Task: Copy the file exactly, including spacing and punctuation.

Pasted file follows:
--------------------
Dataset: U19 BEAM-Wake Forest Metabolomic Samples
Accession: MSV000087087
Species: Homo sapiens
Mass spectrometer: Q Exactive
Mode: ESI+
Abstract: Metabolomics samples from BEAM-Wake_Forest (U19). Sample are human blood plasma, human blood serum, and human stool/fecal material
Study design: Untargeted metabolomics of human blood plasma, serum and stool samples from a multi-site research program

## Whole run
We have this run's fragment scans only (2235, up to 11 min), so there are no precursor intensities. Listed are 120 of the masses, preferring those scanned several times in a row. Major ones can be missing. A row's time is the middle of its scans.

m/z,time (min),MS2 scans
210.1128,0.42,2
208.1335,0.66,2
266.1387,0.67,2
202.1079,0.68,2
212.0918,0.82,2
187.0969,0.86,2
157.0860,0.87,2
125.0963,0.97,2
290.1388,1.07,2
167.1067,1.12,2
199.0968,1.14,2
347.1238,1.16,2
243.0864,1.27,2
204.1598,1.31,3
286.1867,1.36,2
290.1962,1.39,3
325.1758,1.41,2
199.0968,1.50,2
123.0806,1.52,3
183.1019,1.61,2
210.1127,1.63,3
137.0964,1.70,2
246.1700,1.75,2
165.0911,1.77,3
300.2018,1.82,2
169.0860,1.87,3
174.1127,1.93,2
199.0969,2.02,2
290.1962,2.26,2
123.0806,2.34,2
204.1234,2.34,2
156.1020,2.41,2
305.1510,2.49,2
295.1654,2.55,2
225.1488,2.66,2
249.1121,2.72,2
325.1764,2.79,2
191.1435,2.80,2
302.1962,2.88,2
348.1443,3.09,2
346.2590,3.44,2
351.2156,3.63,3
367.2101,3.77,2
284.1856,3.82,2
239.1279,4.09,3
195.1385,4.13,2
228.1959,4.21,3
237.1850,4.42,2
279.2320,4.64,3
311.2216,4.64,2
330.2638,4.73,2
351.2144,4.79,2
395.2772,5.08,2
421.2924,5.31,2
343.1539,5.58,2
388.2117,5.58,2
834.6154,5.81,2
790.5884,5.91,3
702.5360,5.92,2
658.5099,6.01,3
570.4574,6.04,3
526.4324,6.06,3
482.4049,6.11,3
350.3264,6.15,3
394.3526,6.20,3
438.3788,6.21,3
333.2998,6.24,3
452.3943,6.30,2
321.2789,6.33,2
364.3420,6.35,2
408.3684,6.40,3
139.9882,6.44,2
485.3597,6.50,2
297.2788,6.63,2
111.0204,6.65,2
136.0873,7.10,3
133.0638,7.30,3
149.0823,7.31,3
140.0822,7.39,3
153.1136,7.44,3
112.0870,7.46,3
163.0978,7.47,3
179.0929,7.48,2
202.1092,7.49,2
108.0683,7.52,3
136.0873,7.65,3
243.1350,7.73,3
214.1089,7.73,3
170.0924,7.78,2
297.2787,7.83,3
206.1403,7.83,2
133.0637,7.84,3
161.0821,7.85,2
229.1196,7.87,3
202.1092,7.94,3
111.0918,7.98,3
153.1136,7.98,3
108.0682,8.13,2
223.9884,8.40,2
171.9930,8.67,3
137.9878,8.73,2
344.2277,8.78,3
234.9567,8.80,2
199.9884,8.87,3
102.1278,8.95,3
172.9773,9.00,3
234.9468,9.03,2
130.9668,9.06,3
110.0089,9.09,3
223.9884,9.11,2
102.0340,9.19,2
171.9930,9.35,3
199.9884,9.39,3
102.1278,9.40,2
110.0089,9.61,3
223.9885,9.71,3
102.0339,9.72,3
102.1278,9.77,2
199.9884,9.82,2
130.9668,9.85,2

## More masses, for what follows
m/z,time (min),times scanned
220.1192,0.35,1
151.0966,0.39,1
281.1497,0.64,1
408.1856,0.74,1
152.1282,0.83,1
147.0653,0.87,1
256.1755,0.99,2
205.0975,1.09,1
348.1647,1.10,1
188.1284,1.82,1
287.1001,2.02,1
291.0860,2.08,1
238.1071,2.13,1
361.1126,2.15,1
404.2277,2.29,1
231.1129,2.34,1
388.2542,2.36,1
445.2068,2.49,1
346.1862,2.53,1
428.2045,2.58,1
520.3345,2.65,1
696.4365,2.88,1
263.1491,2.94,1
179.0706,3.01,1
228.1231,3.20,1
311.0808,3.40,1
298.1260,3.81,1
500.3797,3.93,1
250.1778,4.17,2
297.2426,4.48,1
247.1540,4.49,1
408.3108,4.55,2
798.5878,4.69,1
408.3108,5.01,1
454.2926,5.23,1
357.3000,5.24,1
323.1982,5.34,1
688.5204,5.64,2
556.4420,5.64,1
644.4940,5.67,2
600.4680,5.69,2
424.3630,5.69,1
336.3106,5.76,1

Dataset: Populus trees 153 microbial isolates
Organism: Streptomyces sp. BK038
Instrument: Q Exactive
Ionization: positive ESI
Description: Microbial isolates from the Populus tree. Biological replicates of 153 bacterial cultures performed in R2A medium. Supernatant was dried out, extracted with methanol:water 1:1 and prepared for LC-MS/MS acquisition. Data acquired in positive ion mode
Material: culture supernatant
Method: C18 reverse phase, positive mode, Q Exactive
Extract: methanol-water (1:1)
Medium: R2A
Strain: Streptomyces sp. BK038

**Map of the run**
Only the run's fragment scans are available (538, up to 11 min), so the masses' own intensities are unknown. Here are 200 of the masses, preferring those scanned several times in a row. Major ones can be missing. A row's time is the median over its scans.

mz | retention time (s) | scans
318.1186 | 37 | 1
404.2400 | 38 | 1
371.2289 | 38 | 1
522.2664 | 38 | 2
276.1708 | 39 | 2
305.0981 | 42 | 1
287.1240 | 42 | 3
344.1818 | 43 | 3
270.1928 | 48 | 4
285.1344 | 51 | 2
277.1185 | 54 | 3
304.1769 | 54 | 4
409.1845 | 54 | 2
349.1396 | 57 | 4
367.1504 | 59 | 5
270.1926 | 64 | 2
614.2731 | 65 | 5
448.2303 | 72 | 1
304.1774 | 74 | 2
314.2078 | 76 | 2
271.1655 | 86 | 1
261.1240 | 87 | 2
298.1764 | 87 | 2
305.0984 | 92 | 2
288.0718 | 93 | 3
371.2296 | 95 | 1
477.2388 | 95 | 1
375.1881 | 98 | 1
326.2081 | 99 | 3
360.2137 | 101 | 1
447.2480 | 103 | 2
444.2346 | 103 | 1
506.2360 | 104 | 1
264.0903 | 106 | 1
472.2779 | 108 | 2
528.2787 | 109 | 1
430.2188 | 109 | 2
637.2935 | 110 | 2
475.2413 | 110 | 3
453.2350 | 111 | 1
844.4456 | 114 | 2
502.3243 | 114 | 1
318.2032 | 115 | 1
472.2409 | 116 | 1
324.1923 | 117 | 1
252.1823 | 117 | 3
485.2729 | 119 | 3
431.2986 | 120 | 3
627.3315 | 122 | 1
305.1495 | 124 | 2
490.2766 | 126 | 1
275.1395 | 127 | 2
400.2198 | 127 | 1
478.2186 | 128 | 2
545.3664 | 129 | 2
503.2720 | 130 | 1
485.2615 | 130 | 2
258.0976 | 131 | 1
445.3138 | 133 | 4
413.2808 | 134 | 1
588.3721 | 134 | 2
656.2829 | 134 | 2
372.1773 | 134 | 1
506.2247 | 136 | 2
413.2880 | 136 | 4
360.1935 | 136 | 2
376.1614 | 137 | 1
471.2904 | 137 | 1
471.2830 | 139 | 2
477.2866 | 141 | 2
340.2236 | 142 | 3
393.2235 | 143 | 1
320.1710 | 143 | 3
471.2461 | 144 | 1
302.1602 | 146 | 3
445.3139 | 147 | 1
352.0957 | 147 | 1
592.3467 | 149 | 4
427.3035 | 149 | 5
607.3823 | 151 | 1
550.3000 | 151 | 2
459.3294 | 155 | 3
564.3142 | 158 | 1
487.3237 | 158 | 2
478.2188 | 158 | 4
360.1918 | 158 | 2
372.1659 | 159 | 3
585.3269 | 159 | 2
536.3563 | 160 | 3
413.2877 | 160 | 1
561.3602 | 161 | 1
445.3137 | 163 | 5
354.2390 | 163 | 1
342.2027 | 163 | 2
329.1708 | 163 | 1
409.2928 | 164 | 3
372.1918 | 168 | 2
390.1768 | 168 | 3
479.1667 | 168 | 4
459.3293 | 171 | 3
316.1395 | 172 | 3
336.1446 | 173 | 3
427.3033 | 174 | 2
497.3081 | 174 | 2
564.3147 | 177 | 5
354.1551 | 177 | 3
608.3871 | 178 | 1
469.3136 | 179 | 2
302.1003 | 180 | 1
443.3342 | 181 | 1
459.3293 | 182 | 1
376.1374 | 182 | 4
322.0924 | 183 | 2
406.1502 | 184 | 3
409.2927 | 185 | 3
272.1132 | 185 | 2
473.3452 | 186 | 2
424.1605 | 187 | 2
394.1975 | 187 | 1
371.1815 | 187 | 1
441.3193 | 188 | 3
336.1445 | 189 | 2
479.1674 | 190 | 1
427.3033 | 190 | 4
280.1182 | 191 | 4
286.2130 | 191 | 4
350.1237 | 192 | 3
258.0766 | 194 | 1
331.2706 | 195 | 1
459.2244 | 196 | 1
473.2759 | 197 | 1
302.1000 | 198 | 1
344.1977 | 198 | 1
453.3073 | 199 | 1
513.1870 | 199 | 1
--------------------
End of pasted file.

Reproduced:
Dataset: U19 BEAM-Wake Forest Metabolomic Samples
Accession: MSV000087087
Species: Homo sapiens
Mass spectrometer: Q Exactive
Mode: ESI+
Abstract: Metabolomics samples from BEAM-Wake_Forest (U19). Sample are human blood plasma, human blood serum, and human stool/fecal material
Study design: Untargeted metabolomics of human blood plasma, serum and stool samples from a multi-site research program

## Whole run
We have this run's fragment scans only (2235, up to 11 min), so there are no precursor intensities. Listed are 120 of the masses, preferring those scanned several times in a row. Major ones can be missing. A row's time is the middle of its scans.

m/z,time (min),MS2 scans
210.1128,0.42,2
208.1335,0.66,2
266.1387,0.67,2
202.1079,0.68,2
212.0918,0.82,2
187.0969,0.86,2
157.0860,0.87,2
125.0963,0.97,2
290.1388,1.07,2
167.1067,1.12,2
199.0968,1.14,2
347.1238,1.16,2
243.0864,1.27,2
204.1598,1.31,3
286.1867,1.36,2
290.1962,1.39,3
325.1758,1.41,2
199.0968,1.50,2
123.0806,1.52,3
183.1019,1.61,2
210.1127,1.63,3
137.0964,1.70,2
246.1700,1.75,2
165.0911,1.77,3
300.2018,1.82,2
169.0860,1.87,3
174.1127,1.93,2
199.0969,2.02,2
290.1962,2.26,2
123.0806,2.34,2
204.1234,2.34,2
156.1020,2.41,2
305.1510,2.49,2
295.1654,2.55,2
225.1488,2.66,2
249.1121,2.72,2
325.1764,2.79,2
191.1435,2.80,2
302.1962,2.88,2
348.1443,3.09,2
346.2590,3.44,2
351.2156,3.63,3
367.2101,3.77,2
284.1856,3.82,2
239.1279,4.09,3
195.1385,4.13,2
228.1959,4.21,3
237.1850,4.42,2
279.2320,4.64,3
311.2216,4.64,2
330.2638,4.73,2
351.2144,4.79,2
395.2772,5.08,2
421.2924,5.31,2
343.1539,5.58,2
388.2117,5.58,2
834.6154,5.81,2
790.5884,5.91,3
702.5360,5.92,2
658.5099,6.01,3
570.4574,6.04,3
526.4324,6.06,3
482.4049,6.11,3
350.3264,6.15,3
394.3526,6.20,3
438.3788,6.21,3
333.2998,6.24,3
452.3943,6.30,2
321.2789,6.33,2
364.3420,6.35,2
408.3684,6.40,3
139.9882,6.44,2
485.3597,6.50,2
297.2788,6.63,2
111.0204,6.65,2
136.0873,7.10,3
133.0638,7.30,3
149.0823,7.31,3
140.0822,7.39,3
153.1136,7.44,3
112.0870,7.46,3
163.0978,7.47,3
179.0929,7.48,2
202.1092,7.49,2
108.0683,7.52,3
136.0873,7.65,3
243.1350,7.73,3
214.1089,7.73,3
170.0924,7.78,2
297.2787,7.83,3
206.1403,7.83,2
133.0637,7.84,3
161.0821,7.85,2
229.1196,7.87,3
202.1092,7.94,3
111.0918,7.98,3
153.1136,7.98,3
108.0682,8.13,2
223.9884,8.40,2
171.9930,8.67,3
137.9878,8.73,2
344.2277,8.78,3
234.9567,8.80,2
199.9884,8.87,3
102.1278,8.95,3
172.9773,9.00,3
234.9468,9.03,2
130.9668,9.06,3
110.0089,9.09,3
223.9884,9.11,2
102.0340,9.19,2
171.9930,9.35,3
199.9884,9.39,3
102.1278,9.40,2
110.0089,9.61,3
223.9885,9.71,3
102.0339,9.72,3
102.1278,9.77,2
199.9884,9.82,2
130.9668,9.85,2

## More masses, for what follows
m/z,time (min),times scanned
220.1192,0.35,1
151.0966,0.39,1
281.1497,0.64,1
408.1856,0.74,1
152.1282,0.83,1
147.0653,0.87,1
256.1755,0.99,2
205.0975,1.09,1
348.1647,1.10,1
188.1284,1.82,1
287.1001,2.02,1
291.0860,2.08,1
238.1071,2.13,1
361.1126,2.15,1
404.2277,2.29,1
231.1129,2.34,1
388.2542,2.36,1
445.2068,2.49,1
346.1862,2.53,1
428.2045,2.58,1
520.3345,2.65,1
696.4365,2.88,1
263.1491,2.94,1
179.0706,3.01,1
228.1231,3.20,1
311.0808,3.40,1
298.1260,3.81,1
500.3797,3.93,1
250.1778,4.17,2
297.2426,4.48,1
247.1540,4.49,1
408.3108,4.55,2
798.5878,4.69,1
408.3108,5.01,1
454.2926,5.23,1
357.3000,5.24,1
323.1982,5.34,1
688.5204,5.64,2
556.4420,5.64,1
644.4940,5.67,2
600.4680,5.69,2
424.3630,5.69,1
336.3106,5.76,1

Dataset: Populus trees 153 microbial isolates
Organism: Streptomyces sp. BK038
Instrument: Q Exactive
Ionization: positive ESI
Description: Microbial isolates from the Populus tree. Biological replicates of 153 bacterial cultures performed in R2A medium. Supernatant was dried out, extracted with methanol:water 1:1 and prepared for LC-MS/MS acquisition. Data acquired in positive ion mode
Material: culture supernatant
Method: C18 reverse phase, positive mode, Q Exactive
Extract: methanol-water (1:1)
Medium: R2A
Strain: Streptomyces sp. BK038

**Map of the run**
Only the run's fragment scans are available (538, up to 11 min), so the masses' own intensities are unknown. Here are 200 of the masses, preferring those scanned several times in a row. Major ones can be missing. A row's time is the median over its scans.

mz | retention time (s) | scans
318.1186 | 37 | 1
404.2400 | 38 | 1
371.2289 | 38 | 1
522.2664 | 38 | 2
276.1708 | 39 | 2
305.0981 | 42 | 1
287.1240 | 42 | 3
344.1818 | 43 | 3
270.1928 | 48 | 4
285.1344 | 51 | 2
277.1185 | 54 | 3
304.1769 | 54 | 4
409.1845 | 54 | 2
349.1396 | 57 | 4
367.1504 | 59 | 5
270.1926 | 64 | 2
614.2731 | 65 | 5
448.2303 | 72 | 1
304.1774 | 74 | 2
314.2078 | 76 | 2
271.1655 | 86 | 1
261.1240 | 87 | 2
298.1764 | 87 | 2
305.0984 | 92 | 2
288.0718 | 93 | 3
371.2296 | 95 | 1
477.2388 | 95 | 1
375.1881 | 98 | 1
326.2081 | 99 | 3
360.2137 | 101 | 1
447.2480 | 103 | 2
444.2346 | 103 | 1
506.2360 | 104 | 1
264.0903 | 106 | 1
472.2779 | 108 | 2
528.2787 | 109 | 1
430.2188 | 109 | 2
637.2935 | 110 | 2
475.2413 | 110 | 3
453.2350 | 111 | 1
844.4456 | 114 | 2
502.3243 | 114 | 1
318.2032 | 115 | 1
472.2409 | 116 | 1
324.1923 | 117 | 1
252.1823 | 117 | 3
485.2729 | 119 | 3
431.2986 | 120 | 3
627.3315 | 122 | 1
305.1495 | 124 | 2
490.2766 | 126 | 1
275.1395 | 127 | 2
400.2198 | 127 | 1
478.2186 | 128 | 2
545.3664 | 129 | 2
503.2720 | 130 | 1
485.2615 | 130 | 2
258.0976 | 131 | 1
445.3138 | 133 | 4
413.2808 | 134 | 1
588.3721 | 134 | 2
656.2829 | 134 | 2
372.1773 | 134 | 1
506.2247 | 136 | 2
413.2880 | 136 | 4
360.1935 | 136 | 2
376.1614 | 137 | 1
471.2904 | 137 | 1
471.2830 | 139 | 2
477.2866 | 141 | 2
340.2236 | 142 | 3
393.2235 | 143 | 1
320.1710 | 143 | 3
471.2461 | 144 | 1
302.1602 | 146 | 3
445.3139 | 147 | 1
352.0957 | 147 | 1
592.3467 | 149 | 4
427.3035 | 149 | 5
607.3823 | 151 | 1
550.3000 | 151 | 2
459.3294 | 155 | 3
564.3142 | 158 | 1
487.3237 | 158 | 2
478.2188 | 158 | 4
360.1918 | 158 | 2
372.1659 | 159 | 3
585.3269 | 159 | 2
536.3563 | 160 | 3
413.2877 | 160 | 1
561.3602 | 161 | 1
445.3137 | 163 | 5
354.2390 | 163 | 1
342.2027 | 163 | 2
329.1708 | 163 | 1
409.2928 | 164 | 3
372.1918 | 168 | 2
390.1768 | 168 | 3
479.1667 | 168 | 4
459.3293 | 171 | 3
316.1395 | 172 | 3
336.1446 | 173 | 3
427.3033 | 174 | 2
497.3081 | 174 | 2
564.3147 | 177 | 5
354.1551 | 177 | 3
608.3871 | 178 | 1
469.3136 | 179 | 2
302.1003 | 180 | 1
443.3342 | 181 | 1
459.3293 | 182 | 1
376.1374 | 182 | 4
322.0924 | 183 | 2
406.1502 | 184 | 3
409.2927 | 185 | 3
272.1132 | 185 | 2
473.3452 | 186 | 2
424.1605 | 187 | 2
394.1975 | 187 | 1
371.1815 | 187 | 1
441.3193 | 188 | 3
336.1445 | 189 | 2
479.1674 | 190 | 1
427.3033 | 190 | 4
280.1182 | 191 | 4
286.2130 | 191 | 4
350.1237 | 192 | 3
258.0766 | 194 | 1
331.2706 | 195 | 1
459.2244 | 196 | 1
473.2759 | 197 | 1
302.1000 | 198 | 1
344.1977 | 198 | 1
453.3073 | 199 | 1
513.1870 | 199 | 1